I was in Lexington, Ky., this past weekend -- a town I've written about before for becoming more bike-friendly -- and I noticed all these yellow bicycles scattered around town.
Turns out they're part of a nonprofit program, called Lexington Yellow Bikes, to provide bicycle access for anyone in Lexington who pays a $10 lifetime fee. The first batch of the bikes, which ultimately will number 200, were apparently just positioned last week.
These kinds of programs aren't new, especially in European cities like Copenhagen, Helsinki, and Paris, which recently announces plans to sprinkle 20,600 bikes at 1,450 stations around the city. Austin; Minneapolis; Portland, Ore.; and Boulder, Colo. each have similar programs as well.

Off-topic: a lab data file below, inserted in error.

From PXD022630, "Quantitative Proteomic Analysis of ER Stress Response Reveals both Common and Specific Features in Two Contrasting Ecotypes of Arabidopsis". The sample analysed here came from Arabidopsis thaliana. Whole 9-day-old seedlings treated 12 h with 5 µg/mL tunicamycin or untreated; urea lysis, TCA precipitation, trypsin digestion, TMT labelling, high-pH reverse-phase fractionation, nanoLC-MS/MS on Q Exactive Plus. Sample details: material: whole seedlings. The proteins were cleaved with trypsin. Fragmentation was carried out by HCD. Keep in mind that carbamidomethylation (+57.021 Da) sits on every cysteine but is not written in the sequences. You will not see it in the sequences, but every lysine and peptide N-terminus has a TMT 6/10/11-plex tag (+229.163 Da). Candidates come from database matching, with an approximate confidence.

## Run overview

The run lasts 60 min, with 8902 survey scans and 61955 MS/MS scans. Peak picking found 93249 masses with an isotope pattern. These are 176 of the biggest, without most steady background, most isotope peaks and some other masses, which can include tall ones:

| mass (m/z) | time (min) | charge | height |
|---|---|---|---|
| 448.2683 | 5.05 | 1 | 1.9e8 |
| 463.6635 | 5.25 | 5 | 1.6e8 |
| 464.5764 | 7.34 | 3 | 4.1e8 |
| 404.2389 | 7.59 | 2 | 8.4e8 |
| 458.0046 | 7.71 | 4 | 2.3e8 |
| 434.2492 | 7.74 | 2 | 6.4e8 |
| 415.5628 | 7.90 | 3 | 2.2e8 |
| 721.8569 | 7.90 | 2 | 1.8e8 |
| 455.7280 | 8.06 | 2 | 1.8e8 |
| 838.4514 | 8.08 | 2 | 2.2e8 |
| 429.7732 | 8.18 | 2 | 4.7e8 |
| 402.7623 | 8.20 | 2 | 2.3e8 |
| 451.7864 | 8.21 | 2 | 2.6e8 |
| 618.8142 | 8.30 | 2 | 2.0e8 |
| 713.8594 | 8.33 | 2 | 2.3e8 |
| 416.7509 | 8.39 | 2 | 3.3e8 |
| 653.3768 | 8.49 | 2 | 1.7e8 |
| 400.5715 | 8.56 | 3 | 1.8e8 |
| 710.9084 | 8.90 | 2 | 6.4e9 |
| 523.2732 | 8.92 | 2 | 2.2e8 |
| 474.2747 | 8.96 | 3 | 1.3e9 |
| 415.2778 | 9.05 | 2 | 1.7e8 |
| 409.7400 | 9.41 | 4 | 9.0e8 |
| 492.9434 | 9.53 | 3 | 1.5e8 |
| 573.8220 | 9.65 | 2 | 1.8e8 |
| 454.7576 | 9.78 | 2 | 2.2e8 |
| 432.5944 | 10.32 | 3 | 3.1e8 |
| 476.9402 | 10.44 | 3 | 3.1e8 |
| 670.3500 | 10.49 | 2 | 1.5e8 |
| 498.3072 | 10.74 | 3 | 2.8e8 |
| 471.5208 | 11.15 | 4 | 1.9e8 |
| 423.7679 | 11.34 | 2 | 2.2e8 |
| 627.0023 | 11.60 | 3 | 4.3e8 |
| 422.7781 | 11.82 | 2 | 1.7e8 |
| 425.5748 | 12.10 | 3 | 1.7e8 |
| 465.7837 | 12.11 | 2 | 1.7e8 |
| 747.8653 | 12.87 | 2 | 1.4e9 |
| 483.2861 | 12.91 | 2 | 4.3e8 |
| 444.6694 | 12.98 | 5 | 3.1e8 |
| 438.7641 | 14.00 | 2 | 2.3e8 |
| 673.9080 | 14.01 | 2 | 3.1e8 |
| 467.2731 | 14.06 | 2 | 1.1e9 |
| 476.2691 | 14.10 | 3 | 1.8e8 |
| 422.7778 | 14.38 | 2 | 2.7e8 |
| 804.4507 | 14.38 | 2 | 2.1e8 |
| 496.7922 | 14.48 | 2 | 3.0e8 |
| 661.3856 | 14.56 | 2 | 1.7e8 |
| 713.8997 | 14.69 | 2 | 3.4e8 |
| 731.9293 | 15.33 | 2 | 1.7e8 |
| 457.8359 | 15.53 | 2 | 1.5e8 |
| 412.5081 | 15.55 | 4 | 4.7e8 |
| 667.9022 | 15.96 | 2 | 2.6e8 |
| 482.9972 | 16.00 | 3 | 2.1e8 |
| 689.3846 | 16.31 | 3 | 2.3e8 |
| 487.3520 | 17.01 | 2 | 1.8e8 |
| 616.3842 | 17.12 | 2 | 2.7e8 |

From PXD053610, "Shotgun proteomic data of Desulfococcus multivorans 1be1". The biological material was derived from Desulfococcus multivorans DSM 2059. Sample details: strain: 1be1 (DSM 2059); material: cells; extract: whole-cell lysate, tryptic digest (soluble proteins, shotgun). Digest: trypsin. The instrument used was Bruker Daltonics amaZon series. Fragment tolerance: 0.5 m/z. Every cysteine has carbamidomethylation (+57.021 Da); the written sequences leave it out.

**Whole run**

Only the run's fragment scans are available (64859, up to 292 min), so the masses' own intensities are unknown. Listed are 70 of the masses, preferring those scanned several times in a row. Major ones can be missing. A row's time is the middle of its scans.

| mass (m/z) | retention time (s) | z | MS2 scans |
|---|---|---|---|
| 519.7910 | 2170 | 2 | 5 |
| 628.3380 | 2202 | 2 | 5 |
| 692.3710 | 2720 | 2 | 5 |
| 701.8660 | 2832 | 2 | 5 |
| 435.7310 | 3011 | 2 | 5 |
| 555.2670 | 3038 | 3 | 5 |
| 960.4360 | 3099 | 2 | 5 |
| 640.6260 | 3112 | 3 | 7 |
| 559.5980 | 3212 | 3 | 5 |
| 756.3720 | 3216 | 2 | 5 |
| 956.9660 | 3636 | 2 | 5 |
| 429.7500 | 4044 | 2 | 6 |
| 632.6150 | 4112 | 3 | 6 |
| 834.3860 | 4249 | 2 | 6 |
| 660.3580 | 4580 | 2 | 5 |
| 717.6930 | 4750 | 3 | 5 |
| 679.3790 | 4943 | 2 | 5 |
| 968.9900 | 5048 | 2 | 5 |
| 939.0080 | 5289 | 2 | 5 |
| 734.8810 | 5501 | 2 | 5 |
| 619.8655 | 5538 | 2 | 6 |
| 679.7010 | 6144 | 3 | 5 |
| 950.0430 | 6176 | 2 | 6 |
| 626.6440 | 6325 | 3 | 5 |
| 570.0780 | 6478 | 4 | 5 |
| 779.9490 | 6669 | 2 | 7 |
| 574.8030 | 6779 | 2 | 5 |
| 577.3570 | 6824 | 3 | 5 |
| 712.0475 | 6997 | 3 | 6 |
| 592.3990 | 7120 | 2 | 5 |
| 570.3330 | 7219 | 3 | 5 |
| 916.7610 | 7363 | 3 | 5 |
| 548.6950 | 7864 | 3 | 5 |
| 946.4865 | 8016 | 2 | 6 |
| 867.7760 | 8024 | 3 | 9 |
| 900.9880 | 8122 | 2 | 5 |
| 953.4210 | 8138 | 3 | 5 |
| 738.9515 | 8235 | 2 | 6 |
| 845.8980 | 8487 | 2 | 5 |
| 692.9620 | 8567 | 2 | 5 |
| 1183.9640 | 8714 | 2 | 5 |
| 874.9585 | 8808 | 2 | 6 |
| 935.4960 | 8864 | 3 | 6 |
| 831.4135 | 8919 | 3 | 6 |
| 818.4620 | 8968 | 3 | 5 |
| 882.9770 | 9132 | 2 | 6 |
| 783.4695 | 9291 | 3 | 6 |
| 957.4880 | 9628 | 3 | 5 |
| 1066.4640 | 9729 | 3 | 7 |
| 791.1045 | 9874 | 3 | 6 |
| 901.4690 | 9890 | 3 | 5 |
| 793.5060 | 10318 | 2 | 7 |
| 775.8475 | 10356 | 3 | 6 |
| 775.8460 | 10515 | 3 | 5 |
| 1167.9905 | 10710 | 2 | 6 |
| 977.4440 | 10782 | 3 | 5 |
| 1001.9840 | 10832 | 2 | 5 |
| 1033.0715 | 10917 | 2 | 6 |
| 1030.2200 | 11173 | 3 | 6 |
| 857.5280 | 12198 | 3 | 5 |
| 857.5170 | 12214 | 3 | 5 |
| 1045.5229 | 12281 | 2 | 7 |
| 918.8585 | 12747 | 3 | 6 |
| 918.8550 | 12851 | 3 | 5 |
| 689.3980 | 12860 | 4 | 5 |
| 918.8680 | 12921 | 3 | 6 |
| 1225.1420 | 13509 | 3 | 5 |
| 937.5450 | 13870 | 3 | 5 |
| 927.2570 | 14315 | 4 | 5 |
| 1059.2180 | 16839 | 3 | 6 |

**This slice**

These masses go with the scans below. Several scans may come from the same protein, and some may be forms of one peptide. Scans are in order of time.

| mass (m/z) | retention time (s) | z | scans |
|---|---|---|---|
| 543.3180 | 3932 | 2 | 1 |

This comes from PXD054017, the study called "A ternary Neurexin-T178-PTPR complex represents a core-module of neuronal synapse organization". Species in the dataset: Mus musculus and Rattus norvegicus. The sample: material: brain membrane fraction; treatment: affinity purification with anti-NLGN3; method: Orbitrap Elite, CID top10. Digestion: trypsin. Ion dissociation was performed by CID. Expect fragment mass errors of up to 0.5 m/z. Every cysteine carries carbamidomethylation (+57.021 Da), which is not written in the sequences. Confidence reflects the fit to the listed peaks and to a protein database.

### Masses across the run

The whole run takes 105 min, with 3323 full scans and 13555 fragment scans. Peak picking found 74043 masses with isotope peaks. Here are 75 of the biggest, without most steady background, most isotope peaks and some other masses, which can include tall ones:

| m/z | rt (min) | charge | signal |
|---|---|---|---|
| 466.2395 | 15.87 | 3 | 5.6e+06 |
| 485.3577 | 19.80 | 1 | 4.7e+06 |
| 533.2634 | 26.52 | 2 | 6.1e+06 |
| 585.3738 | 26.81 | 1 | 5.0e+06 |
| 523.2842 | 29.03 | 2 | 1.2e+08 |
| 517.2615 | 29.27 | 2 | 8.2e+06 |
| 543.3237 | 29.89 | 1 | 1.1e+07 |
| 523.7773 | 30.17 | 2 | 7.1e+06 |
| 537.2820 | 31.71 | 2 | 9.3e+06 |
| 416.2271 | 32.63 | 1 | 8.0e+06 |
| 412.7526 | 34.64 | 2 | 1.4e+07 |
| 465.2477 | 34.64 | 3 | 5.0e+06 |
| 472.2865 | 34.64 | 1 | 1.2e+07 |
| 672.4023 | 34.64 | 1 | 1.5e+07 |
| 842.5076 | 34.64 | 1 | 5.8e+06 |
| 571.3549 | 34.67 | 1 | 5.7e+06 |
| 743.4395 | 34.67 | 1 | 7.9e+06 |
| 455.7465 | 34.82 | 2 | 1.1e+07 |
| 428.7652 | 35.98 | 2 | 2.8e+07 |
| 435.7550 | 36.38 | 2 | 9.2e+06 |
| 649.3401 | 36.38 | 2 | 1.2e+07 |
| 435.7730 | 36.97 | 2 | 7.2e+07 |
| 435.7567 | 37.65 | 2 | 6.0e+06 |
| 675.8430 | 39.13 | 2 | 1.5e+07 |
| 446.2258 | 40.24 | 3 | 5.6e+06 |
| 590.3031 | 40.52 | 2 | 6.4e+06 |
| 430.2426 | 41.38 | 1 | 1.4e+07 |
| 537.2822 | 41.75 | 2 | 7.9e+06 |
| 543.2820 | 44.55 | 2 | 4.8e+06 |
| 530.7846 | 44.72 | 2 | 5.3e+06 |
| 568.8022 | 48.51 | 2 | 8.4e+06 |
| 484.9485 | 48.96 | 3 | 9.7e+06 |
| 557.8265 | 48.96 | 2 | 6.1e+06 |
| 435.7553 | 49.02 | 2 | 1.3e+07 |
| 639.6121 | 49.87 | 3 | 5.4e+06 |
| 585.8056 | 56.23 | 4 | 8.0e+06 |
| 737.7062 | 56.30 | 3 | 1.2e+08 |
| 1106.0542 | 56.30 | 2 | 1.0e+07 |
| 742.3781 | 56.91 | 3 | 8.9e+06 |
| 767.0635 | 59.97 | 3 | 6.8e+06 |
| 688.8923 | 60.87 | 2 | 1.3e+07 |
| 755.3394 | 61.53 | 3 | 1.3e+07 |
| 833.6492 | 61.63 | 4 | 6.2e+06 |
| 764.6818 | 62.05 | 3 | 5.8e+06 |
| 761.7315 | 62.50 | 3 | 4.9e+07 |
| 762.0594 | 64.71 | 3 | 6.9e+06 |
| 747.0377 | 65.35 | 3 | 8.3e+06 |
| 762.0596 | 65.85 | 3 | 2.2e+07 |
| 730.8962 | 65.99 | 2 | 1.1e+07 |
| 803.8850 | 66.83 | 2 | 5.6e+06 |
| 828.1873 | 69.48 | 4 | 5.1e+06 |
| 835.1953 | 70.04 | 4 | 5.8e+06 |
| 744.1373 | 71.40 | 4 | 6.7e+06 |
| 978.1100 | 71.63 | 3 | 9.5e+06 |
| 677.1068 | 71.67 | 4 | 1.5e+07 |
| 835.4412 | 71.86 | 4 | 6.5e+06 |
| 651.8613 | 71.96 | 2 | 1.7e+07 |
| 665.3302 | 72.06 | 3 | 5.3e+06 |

But it's always nice to see a city embracing transportation choices for its citizens. (True, in Lexington's case, the program is privately financed, but the city's still providing the lock-up space and helping promote the bikes.)
So why are Lexington's bikes yellow?
"One of the things that's really fun about these is we sort of wanted to make these bikes as ugly as possible to deter theft," says a member of the board of directors of the bike program. "But they're so ugly, they're cute."